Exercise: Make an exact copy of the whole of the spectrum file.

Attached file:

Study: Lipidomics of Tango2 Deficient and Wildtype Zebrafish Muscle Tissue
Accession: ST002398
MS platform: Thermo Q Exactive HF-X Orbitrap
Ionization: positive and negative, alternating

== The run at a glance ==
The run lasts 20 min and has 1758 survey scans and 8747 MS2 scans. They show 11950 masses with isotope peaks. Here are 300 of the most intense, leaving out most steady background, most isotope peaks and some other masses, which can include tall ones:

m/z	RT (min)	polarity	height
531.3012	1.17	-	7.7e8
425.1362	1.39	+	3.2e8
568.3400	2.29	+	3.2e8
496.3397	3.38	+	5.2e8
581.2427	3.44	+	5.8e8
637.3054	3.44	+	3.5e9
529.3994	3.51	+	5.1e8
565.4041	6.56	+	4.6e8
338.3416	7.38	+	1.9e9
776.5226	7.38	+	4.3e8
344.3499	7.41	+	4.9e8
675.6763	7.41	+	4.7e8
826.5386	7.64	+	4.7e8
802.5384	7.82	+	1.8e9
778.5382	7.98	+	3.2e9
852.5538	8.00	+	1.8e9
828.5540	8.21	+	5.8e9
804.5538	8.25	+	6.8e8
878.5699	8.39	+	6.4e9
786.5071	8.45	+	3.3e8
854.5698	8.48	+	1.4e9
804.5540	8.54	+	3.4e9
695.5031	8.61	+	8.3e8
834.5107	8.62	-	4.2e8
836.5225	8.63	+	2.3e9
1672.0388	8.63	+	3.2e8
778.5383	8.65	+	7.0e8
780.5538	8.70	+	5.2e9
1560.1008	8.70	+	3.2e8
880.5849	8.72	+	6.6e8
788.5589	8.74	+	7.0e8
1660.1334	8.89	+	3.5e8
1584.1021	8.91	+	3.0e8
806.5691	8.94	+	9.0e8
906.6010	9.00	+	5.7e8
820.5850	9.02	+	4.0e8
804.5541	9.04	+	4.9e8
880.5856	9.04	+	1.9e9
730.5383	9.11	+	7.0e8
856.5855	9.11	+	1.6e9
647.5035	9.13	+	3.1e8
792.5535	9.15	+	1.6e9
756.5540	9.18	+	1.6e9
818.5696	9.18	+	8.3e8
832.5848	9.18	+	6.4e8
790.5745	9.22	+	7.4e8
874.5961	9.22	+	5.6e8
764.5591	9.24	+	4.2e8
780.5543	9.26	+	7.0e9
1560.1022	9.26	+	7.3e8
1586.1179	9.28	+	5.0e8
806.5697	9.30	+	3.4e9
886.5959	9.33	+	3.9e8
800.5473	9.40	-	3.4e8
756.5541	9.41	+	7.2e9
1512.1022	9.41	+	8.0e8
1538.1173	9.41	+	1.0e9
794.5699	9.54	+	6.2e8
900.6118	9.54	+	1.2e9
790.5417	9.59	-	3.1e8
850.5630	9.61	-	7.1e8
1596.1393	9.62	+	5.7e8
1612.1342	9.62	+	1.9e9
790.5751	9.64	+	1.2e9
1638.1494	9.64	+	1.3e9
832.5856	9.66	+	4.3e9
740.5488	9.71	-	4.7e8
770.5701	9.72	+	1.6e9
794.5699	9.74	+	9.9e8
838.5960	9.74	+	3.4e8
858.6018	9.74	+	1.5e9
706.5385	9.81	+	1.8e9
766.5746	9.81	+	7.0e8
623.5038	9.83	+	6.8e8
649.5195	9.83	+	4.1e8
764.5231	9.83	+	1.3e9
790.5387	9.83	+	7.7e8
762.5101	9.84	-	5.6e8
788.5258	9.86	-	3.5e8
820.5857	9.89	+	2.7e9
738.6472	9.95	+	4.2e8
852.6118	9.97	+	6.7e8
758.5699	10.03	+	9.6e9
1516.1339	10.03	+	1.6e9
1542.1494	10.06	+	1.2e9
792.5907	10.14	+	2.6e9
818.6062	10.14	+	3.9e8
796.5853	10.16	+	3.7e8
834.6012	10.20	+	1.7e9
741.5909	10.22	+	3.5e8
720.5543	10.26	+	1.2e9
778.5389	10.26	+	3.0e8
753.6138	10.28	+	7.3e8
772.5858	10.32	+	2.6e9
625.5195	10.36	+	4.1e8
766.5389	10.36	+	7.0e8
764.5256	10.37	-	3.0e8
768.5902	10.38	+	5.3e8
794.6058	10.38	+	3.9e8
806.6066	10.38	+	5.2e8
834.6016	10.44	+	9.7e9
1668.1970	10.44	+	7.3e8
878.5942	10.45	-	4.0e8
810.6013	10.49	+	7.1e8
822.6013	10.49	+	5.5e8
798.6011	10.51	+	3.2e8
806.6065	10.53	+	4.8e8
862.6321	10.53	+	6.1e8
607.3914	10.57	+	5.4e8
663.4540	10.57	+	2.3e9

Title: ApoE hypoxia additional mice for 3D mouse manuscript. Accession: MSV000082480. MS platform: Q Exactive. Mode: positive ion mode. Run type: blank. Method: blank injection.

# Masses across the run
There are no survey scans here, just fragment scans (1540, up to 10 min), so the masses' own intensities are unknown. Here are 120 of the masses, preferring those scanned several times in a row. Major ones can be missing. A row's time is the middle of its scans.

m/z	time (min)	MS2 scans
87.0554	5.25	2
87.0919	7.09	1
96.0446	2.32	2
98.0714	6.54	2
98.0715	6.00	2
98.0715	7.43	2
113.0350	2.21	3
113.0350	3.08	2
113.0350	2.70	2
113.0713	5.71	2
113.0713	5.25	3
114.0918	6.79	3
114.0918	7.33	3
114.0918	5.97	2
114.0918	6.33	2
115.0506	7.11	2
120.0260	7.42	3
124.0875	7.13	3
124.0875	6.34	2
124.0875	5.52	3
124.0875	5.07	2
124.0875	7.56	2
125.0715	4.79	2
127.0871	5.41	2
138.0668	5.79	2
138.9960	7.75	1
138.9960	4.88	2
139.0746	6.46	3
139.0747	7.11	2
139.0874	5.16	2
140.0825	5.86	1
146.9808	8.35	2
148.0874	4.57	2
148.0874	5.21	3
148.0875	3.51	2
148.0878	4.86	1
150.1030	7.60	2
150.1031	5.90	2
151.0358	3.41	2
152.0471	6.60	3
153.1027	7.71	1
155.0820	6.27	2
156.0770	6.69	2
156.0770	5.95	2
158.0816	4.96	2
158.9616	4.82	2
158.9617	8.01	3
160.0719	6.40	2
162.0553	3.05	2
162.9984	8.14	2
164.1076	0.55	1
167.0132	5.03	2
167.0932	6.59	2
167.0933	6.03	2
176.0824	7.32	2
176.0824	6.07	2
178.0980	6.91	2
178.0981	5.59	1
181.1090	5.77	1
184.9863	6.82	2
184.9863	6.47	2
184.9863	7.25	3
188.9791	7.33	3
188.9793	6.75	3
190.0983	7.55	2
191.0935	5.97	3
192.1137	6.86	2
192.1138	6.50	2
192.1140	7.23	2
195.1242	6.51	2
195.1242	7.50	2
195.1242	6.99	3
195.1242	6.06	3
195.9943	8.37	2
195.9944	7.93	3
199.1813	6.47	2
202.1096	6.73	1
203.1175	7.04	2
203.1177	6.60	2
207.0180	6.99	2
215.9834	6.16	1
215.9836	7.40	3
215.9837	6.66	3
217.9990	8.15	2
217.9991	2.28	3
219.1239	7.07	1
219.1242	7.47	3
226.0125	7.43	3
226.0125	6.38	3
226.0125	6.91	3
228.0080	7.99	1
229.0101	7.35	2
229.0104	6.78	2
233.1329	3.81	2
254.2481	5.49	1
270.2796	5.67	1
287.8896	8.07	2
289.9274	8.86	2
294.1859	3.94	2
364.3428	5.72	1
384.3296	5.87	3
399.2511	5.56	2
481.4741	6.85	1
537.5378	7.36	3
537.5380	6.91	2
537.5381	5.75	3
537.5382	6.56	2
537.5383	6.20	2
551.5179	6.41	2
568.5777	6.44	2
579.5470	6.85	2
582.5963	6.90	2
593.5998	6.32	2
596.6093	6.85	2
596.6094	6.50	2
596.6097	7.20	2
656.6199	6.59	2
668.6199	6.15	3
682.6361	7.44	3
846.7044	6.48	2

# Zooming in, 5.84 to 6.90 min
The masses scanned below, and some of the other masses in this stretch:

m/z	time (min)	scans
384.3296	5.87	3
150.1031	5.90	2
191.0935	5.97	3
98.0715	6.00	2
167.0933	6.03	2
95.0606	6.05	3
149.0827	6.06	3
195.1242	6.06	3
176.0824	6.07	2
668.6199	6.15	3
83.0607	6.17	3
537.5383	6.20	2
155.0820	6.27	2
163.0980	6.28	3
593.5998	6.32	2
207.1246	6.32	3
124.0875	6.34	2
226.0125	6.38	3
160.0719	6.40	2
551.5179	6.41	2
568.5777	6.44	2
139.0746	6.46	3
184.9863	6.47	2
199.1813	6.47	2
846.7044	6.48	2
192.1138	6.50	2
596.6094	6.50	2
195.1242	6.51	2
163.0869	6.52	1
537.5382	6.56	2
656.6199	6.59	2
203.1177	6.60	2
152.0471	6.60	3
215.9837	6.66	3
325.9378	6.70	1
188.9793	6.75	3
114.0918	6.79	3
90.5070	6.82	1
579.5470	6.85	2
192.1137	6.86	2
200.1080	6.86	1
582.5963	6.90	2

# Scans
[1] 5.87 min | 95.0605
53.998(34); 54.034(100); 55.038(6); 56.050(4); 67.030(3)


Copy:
Study: Lipidomics of Tango2 Deficient and Wildtype Zebrafish Muscle Tissue
Accession: ST002398
MS platform: Thermo Q Exactive HF-X Orbitrap
Ionization: positive and negative, alternating

== The run at a glance ==
The run lasts 20 min and has 1758 survey scans and 8747 MS2 scans. They show 11950 masses with isotope peaks. Here are 300 of the most intense, leaving out most steady background, most isotope peaks and some other masses, which can include tall ones:

m/z	RT (min)	polarity	height
531.3012	1.17	-	7.7e8
425.1362	1.39	+	3.2e8
568.3400	2.29	+	3.2e8
496.3397	3.38	+	5.2e8
581.2427	3.44	+	5.8e8
637.3054	3.44	+	3.5e9
529.3994	3.51	+	5.1e8
565.4041	6.56	+	4.6e8
338.3416	7.38	+	1.9e9
776.5226	7.38	+	4.3e8
344.3499	7.41	+	4.9e8
675.6763	7.41	+	4.7e8
826.5386	7.64	+	4.7e8
802.5384	7.82	+	1.8e9
778.5382	7.98	+	3.2e9
852.5538	8.00	+	1.8e9
828.5540	8.21	+	5.8e9
804.5538	8.25	+	6.8e8
878.5699	8.39	+	6.4e9
786.5071	8.45	+	3.3e8
854.5698	8.48	+	1.4e9
804.5540	8.54	+	3.4e9
695.5031	8.61	+	8.3e8
834.5107	8.62	-	4.2e8
836.5225	8.63	+	2.3e9
1672.0388	8.63	+	3.2e8
778.5383	8.65	+	7.0e8
780.5538	8.70	+	5.2e9
1560.1008	8.70	+	3.2e8
880.5849	8.72	+	6.6e8
788.5589	8.74	+	7.0e8
1660.1334	8.89	+	3.5e8
1584.1021	8.91	+	3.0e8
806.5691	8.94	+	9.0e8
906.6010	9.00	+	5.7e8
820.5850	9.02	+	4.0e8
804.5541	9.04	+	4.9e8
880.5856	9.04	+	1.9e9
730.5383	9.11	+	7.0e8
856.5855	9.11	+	1.6e9
647.5035	9.13	+	3.1e8
792.5535	9.15	+	1.6e9
756.5540	9.18	+	1.6e9
818.5696	9.18	+	8.3e8
832.5848	9.18	+	6.4e8
790.5745	9.22	+	7.4e8
874.5961	9.22	+	5.6e8
764.5591	9.24	+	4.2e8
780.5543	9.26	+	7.0e9
1560.1022	9.26	+	7.3e8
1586.1179	9.28	+	5.0e8
806.5697	9.30	+	3.4e9
886.5959	9.33	+	3.9e8
800.5473	9.40	-	3.4e8
756.5541	9.41	+	7.2e9
1512.1022	9.41	+	8.0e8
1538.1173	9.41	+	1.0e9
794.5699	9.54	+	6.2e8
900.6118	9.54	+	1.2e9
790.5417	9.59	-	3.1e8
850.5630	9.61	-	7.1e8
1596.1393	9.62	+	5.7e8
1612.1342	9.62	+	1.9e9
790.5751	9.64	+	1.2e9
1638.1494	9.64	+	1.3e9
832.5856	9.66	+	4.3e9
740.5488	9.71	-	4.7e8
770.5701	9.72	+	1.6e9
794.5699	9.74	+	9.9e8
838.5960	9.74	+	3.4e8
858.6018	9.74	+	1.5e9
706.5385	9.81	+	1.8e9
766.5746	9.81	+	7.0e8
623.5038	9.83	+	6.8e8
649.5195	9.83	+	4.1e8
764.5231	9.83	+	1.3e9
790.5387	9.83	+	7.7e8
762.5101	9.84	-	5.6e8
788.5258	9.86	-	3.5e8
820.5857	9.89	+	2.7e9
738.6472	9.95	+	4.2e8
852.6118	9.97	+	6.7e8
758.5699	10.03	+	9.6e9
1516.1339	10.03	+	1.6e9
1542.1494	10.06	+	1.2e9
792.5907	10.14	+	2.6e9
818.6062	10.14	+	3.9e8
796.5853	10.16	+	3.7e8
834.6012	10.20	+	1.7e9
741.5909	10.22	+	3.5e8
720.5543	10.26	+	1.2e9
778.5389	10.26	+	3.0e8
753.6138	10.28	+	7.3e8
772.5858	10.32	+	2.6e9
625.5195	10.36	+	4.1e8
766.5389	10.36	+	7.0e8
764.5256	10.37	-	3.0e8
768.5902	10.38	+	5.3e8
794.6058	10.38	+	3.9e8
806.6066	10.38	+	5.2e8
834.6016	10.44	+	9.7e9
1668.1970	10.44	+	7.3e8
878.5942	10.45	-	4.0e8
810.6013	10.49	+	7.1e8
822.6013	10.49	+	5.5e8
798.6011	10.51	+	3.2e8
806.6065	10.53	+	4.8e8
862.6321	10.53	+	6.1e8
607.3914	10.57	+	5.4e8
663.4540	10.57	+	2.3e9

Title: ApoE hypoxia additional mice for 3D mouse manuscript. Accession: MSV000082480. MS platform: Q Exactive. Mode: positive ion mode. Run type: blank. Method: blank injection.

# Masses across the run
There are no survey scans here, just fragment scans (1540, up to 10 min), so the masses' own intensities are unknown. Here are 120 of the masses, preferring those scanned several times in a row. Major ones can be missing. A row's time is the middle of its scans.

m/z	time (min)	MS2 scans
87.0554	5.25	2
87.0919	7.09	1
96.0446	2.32	2
98.0714	6.54	2
98.0715	6.00	2
98.0715	7.43	2
113.0350	2.21	3
113.0350	3.08	2
113.0350	2.70	2
113.0713	5.71	2
113.0713	5.25	3
114.0918	6.79	3
114.0918	7.33	3
114.0918	5.97	2
114.0918	6.33	2
115.0506	7.11	2
120.0260	7.42	3
124.0875	7.13	3
124.0875	6.34	2
124.0875	5.52	3
124.0875	5.07	2
124.0875	7.56	2
125.0715	4.79	2
127.0871	5.41	2
138.0668	5.79	2
138.9960	7.75	1
138.9960	4.88	2
139.0746	6.46	3
139.0747	7.11	2
139.0874	5.16	2
140.0825	5.86	1
146.9808	8.35	2
148.0874	4.57	2
148.0874	5.21	3
148.0875	3.51	2
148.0878	4.86	1
150.1030	7.60	2
150.1031	5.90	2
151.0358	3.41	2
152.0471	6.60	3
153.1027	7.71	1
155.0820	6.27	2
156.0770	6.69	2
156.0770	5.95	2
158.0816	4.96	2
158.9616	4.82	2
158.9617	8.01	3
160.0719	6.40	2
162.0553	3.05	2
162.9984	8.14	2
164.1076	0.55	1
167.0132	5.03	2
167.0932	6.59	2
167.0933	6.03	2
176.0824	7.32	2
176.0824	6.07	2
178.0980	6.91	2
178.0981	5.59	1
181.1090	5.77	1
184.9863	6.82	2
184.9863	6.47	2
184.9863	7.25	3
188.9791	7.33	3
188.9793	6.75	3
190.0983	7.55	2
191.0935	5.97	3
192.1137	6.86	2
192.1138	6.50	2
192.1140	7.23	2
195.1242	6.51	2
195.1242	7.50	2
195.1242	6.99	3
195.1242	6.06	3
195.9943	8.37	2
195.9944	7.93	3
199.1813	6.47	2
202.1096	6.73	1
203.1175	7.04	2
203.1177	6.60	2
207.0180	6.99	2
215.9834	6.16	1
215.9836	7.40	3
215.9837	6.66	3
217.9990	8.15	2
217.9991	2.28	3
219.1239	7.07	1
219.1242	7.47	3
226.0125	7.43	3
226.0125	6.38	3
226.0125	6.91	3
228.0080	7.99	1
229.0101	7.35	2
229.0104	6.78	2
233.1329	3.81	2
254.2481	5.49	1
270.2796	5.67	1
287.8896	8.07	2
289.9274	8.86	2
294.1859	3.94	2
364.3428	5.72	1
384.3296	5.87	3
399.2511	5.56	2
481.4741	6.85	1
537.5378	7.36	3
537.5380	6.91	2
537.5381	5.75	3
537.5382	6.56	2
537.5383	6.20	2
551.5179	6.41	2
568.5777	6.44	2
579.5470	6.85	2
582.5963	6.90	2
593.5998	6.32	2
596.6093	6.85	2
596.6094	6.50	2
596.6097	7.20	2
656.6199	6.59	2
668.6199	6.15	3
682.6361	7.44	3
846.7044	6.48	2

# Zooming in, 5.84 to 6.90 min
The masses scanned below, and some of the other masses in this stretch:

m/z	time (min)	scans
384.3296	5.87	3
150.1031	5.90	2
191.0935	5.97	3
98.0715	6.00	2
167.0933	6.03	2
95.0606	6.05	3
149.0827	6.06	3
195.1242	6.06	3
176.0824	6.07	2
668.6199	6.15	3
83.0607	6.17	3
537.5383	6.20	2
155.0820	6.27	2
163.0980	6.28	3
593.5998	6.32	2
207.1246	6.32	3
124.0875	6.34	2
226.0125	6.38	3
160.0719	6.40	2
551.5179	6.41	2
568.5777	6.44	2
139.0746	6.46	3
184.9863	6.47	2
199.1813	6.47	2
846.7044	6.48	2
192.1138	6.50	2
596.6094	6.50	2
195.1242	6.51	2
163.0869	6.52	1
537.5382	6.56	2
656.6199	6.59	2
203.1177	6.60	2
152.0471	6.60	3
215.9837	6.66	3
325.9378	6.70	1
188.9793	6.75	3
114.0918	6.79	3
90.5070	6.82	1
579.5470	6.85	2
192.1137	6.86	2
200.1080	6.86	1
582.5963	6.90	2

# Scans
[1] 5.87 min | 95.0605
53.998(34); 54.034(100); 55.038(6); 56.050(4); 67.030(3)